Real Hero of the Play Julius Caesar, Caesar or Brutus
Several critics opine that Julius Caesar is only the titular hero, while the dramatic hero is Brutus, and the play should have been named after him. According to this view, Caesar appears only thrice in the play and even then the impression he leaves in poor one. On the other hand, Brutus dominates the play from the beginning to the end. He is the center of interest in the play. We are made to watch his career with interest and it is the tragedy of Brutus that Shakespeare depicts in the play. Hence Brutus is unquestionably the hero of the play.
Several other critics including Brandes, Hudson, Dowden, strongly claim Julius Caesar as the protagonist of the play. They say that in the early part of the play the living Caesar dominates and in the latter part it is the angry spirit of Caesar that dominates an ultimately conquers.
Again there is a third view that Julius Caesar is a play without a hero, and this view has its strongest support from Dr. Macmillan, the learned editor of the Arden edition. He examines the claims of both Caesar and Brutus to the hero-ship of the play and suggests that Shakespeare ‘does not claim our attention to any principal figure’. In the first two Acts of the drama our interest is almost equally divided between Caesar and the conspirators, and in the last two Acts although we are never allowed, our sympathy is almost entirely concentrated on the declining fortunes of Brutus and the conspirators. As to Brutus, he is too frigid a character to hold our attention. Thus according to him, the play has no hero in the sense as Othello or Hamlet has and Shakespeare in following the practice of his English historical plays has given to the play the name after Julius Caesar, who to all intents and purposes had become the Monarch of Rome.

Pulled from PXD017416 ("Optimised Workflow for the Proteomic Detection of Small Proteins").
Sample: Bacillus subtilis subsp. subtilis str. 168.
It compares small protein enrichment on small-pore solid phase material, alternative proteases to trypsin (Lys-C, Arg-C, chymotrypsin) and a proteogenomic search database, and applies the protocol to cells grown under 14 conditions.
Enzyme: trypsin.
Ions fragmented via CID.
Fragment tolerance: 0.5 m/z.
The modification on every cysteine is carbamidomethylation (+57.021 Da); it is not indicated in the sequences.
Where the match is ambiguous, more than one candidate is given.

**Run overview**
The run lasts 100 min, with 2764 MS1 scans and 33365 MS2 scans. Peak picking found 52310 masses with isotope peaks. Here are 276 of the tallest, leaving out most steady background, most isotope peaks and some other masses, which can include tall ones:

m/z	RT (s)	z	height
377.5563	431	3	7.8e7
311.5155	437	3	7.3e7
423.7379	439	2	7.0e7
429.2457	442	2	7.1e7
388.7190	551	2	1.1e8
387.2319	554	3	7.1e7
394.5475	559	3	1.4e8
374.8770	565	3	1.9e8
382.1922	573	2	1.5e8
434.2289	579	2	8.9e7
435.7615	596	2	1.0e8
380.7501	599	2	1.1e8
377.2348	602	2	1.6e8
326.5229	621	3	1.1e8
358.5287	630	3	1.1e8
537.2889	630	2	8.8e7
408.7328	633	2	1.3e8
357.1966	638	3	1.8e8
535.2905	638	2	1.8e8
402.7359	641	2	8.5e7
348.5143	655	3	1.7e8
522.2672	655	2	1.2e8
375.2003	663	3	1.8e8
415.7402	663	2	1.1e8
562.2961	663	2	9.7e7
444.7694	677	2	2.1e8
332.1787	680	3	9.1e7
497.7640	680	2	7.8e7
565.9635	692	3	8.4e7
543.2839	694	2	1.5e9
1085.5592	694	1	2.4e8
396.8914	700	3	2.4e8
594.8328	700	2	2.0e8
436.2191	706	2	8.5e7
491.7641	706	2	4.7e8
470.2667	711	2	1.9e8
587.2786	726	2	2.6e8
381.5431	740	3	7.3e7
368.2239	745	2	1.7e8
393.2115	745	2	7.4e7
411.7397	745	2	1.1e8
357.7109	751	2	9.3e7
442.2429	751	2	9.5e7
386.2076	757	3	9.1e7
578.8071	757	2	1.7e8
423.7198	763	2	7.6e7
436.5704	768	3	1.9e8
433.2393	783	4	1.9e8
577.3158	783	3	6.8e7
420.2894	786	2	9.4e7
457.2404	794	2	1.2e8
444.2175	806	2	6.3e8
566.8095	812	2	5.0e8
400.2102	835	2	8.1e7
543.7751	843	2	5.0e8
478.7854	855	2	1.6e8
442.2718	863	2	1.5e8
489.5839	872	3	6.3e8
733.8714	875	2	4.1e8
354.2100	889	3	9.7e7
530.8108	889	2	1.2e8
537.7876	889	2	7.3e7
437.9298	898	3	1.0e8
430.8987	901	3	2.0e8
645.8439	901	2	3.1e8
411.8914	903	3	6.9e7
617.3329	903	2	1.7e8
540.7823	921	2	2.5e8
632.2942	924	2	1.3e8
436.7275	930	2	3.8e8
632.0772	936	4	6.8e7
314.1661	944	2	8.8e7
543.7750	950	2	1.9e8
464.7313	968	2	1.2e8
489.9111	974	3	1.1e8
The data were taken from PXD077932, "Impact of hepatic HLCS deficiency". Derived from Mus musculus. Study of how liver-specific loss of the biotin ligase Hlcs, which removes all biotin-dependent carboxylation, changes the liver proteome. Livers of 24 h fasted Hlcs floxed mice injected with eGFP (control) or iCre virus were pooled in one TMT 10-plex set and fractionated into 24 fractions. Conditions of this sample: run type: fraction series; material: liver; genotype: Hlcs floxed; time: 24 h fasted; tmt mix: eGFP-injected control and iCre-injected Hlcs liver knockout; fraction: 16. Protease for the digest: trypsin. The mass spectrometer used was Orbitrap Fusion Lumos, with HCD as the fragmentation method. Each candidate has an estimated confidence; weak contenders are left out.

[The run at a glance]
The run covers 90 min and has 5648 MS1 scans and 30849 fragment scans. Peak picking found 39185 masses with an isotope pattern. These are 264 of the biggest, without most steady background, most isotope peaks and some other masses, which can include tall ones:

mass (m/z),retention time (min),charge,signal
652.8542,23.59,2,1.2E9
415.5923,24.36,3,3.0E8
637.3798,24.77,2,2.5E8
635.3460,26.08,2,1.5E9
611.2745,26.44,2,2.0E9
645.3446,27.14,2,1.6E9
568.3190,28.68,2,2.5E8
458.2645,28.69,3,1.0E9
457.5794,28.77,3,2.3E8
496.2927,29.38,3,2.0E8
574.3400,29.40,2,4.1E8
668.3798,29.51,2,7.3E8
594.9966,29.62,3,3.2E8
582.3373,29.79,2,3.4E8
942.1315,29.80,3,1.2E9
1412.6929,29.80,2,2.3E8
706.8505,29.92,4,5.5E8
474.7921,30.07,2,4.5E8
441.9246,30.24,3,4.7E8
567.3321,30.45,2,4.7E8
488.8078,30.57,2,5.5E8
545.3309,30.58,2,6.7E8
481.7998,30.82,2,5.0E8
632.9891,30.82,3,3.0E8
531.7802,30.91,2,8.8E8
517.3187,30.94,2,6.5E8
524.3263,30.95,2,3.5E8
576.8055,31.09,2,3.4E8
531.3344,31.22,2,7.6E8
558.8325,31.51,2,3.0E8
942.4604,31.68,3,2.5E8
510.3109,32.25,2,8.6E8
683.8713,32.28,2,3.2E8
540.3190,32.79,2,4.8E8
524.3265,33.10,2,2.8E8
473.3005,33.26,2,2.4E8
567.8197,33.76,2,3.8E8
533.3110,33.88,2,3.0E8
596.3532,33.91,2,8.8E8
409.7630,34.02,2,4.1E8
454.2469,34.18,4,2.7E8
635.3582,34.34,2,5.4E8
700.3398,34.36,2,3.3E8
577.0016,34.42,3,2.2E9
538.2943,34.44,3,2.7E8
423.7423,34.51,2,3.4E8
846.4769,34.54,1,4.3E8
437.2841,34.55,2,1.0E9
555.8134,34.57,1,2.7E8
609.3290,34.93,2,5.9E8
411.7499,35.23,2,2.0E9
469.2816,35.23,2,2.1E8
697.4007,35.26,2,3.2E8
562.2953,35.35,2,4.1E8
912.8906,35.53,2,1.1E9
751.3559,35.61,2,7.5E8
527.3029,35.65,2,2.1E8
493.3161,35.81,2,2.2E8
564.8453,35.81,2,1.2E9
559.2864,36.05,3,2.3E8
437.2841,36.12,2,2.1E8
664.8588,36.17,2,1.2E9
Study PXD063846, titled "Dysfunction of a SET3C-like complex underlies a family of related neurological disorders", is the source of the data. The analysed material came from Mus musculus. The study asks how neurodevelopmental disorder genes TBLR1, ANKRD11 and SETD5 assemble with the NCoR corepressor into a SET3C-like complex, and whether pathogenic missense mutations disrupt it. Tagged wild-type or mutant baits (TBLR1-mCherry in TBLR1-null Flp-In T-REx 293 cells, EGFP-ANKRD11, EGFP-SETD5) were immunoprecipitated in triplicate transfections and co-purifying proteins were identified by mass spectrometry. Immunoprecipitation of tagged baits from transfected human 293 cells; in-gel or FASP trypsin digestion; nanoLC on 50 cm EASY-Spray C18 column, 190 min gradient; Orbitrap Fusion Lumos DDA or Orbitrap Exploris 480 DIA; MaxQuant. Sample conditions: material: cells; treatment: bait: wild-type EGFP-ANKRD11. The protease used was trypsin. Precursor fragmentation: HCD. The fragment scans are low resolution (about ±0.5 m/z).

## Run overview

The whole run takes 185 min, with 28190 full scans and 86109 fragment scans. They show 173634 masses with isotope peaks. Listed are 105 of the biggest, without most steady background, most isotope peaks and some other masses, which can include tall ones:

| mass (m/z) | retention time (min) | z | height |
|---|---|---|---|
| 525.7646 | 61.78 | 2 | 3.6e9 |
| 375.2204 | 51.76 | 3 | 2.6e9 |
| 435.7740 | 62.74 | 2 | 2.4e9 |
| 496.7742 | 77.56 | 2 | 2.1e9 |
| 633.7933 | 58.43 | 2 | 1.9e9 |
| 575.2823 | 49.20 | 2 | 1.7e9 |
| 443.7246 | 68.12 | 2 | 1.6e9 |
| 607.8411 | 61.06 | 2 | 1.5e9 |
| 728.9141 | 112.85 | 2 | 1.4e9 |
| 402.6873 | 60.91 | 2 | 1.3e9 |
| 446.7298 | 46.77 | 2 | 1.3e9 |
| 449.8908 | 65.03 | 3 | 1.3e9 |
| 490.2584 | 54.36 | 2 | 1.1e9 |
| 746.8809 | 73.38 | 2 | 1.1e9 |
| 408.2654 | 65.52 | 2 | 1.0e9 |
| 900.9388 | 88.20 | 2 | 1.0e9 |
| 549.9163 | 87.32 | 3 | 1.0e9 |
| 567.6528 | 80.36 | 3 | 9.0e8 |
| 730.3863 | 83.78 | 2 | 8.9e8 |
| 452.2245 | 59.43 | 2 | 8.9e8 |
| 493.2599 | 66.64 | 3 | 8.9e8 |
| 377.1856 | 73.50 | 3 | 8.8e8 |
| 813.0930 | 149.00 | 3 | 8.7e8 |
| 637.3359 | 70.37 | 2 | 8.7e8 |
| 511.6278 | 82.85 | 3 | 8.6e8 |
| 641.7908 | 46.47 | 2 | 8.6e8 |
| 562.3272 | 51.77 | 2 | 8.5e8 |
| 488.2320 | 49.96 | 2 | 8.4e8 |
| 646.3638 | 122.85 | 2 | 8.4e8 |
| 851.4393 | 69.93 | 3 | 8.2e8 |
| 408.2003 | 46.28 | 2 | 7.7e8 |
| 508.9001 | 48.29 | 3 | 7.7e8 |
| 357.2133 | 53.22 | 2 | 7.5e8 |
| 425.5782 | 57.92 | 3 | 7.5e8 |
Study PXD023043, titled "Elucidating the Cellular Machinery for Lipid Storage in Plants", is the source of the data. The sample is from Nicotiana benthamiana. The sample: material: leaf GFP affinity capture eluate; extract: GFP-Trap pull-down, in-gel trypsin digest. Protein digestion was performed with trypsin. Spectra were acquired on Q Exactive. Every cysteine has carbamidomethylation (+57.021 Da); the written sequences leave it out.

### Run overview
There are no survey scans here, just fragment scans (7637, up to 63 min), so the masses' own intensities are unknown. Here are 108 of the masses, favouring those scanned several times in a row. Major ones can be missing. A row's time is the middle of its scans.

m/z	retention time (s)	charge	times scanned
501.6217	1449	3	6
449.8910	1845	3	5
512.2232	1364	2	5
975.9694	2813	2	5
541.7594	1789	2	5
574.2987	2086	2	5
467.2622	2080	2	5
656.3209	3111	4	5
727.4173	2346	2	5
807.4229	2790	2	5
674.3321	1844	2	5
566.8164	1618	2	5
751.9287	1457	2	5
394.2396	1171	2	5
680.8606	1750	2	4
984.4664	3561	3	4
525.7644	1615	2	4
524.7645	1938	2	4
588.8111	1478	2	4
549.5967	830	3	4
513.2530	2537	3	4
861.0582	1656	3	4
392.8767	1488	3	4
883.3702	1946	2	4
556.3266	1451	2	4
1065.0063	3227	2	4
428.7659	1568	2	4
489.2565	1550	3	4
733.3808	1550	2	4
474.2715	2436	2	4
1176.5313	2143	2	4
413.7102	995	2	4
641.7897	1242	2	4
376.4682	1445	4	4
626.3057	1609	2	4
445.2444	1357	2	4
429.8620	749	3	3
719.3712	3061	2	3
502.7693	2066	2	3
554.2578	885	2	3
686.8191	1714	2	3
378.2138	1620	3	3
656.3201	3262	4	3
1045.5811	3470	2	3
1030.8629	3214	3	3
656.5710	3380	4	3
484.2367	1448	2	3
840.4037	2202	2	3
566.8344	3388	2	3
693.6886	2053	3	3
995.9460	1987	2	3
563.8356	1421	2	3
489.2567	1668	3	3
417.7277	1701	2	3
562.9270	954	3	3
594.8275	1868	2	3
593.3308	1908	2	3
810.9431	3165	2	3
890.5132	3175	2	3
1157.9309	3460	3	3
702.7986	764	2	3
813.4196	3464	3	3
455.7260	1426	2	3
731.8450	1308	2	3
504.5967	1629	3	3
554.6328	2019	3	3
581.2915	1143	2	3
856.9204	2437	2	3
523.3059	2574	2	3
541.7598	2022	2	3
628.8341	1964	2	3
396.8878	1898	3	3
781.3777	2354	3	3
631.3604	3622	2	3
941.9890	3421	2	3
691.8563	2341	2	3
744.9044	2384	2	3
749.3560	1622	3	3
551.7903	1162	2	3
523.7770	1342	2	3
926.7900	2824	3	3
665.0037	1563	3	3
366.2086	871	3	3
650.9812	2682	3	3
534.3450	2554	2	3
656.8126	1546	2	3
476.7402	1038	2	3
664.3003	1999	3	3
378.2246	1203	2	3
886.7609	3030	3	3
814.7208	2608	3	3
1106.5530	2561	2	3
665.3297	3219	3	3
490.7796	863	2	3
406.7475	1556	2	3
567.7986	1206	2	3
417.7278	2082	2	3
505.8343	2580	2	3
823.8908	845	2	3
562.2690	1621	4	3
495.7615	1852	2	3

Whatever the criticisms are, we are to consider Shakespeare’s purpose in writing this play. Shakespeare depicts here the triumph of Caesarism against which Brutus fought and failed. Caesar and Caesarism are writ large over the play. Even after the physical presence of Caesar is removed by the daggers of the conspirators the name ‘Caesar’ recurs in their mouths like a refrain. Caesars spirit hovers, and it is this contrast between Caesar’s failing bodily powers and his unassailable spirit between Caesar ‘the man’ and ‘the Caesar idea’ that is emphasized throughout the play. So Caesar is the protagonist of the play. In other words, Caesar is the real hero of the Play.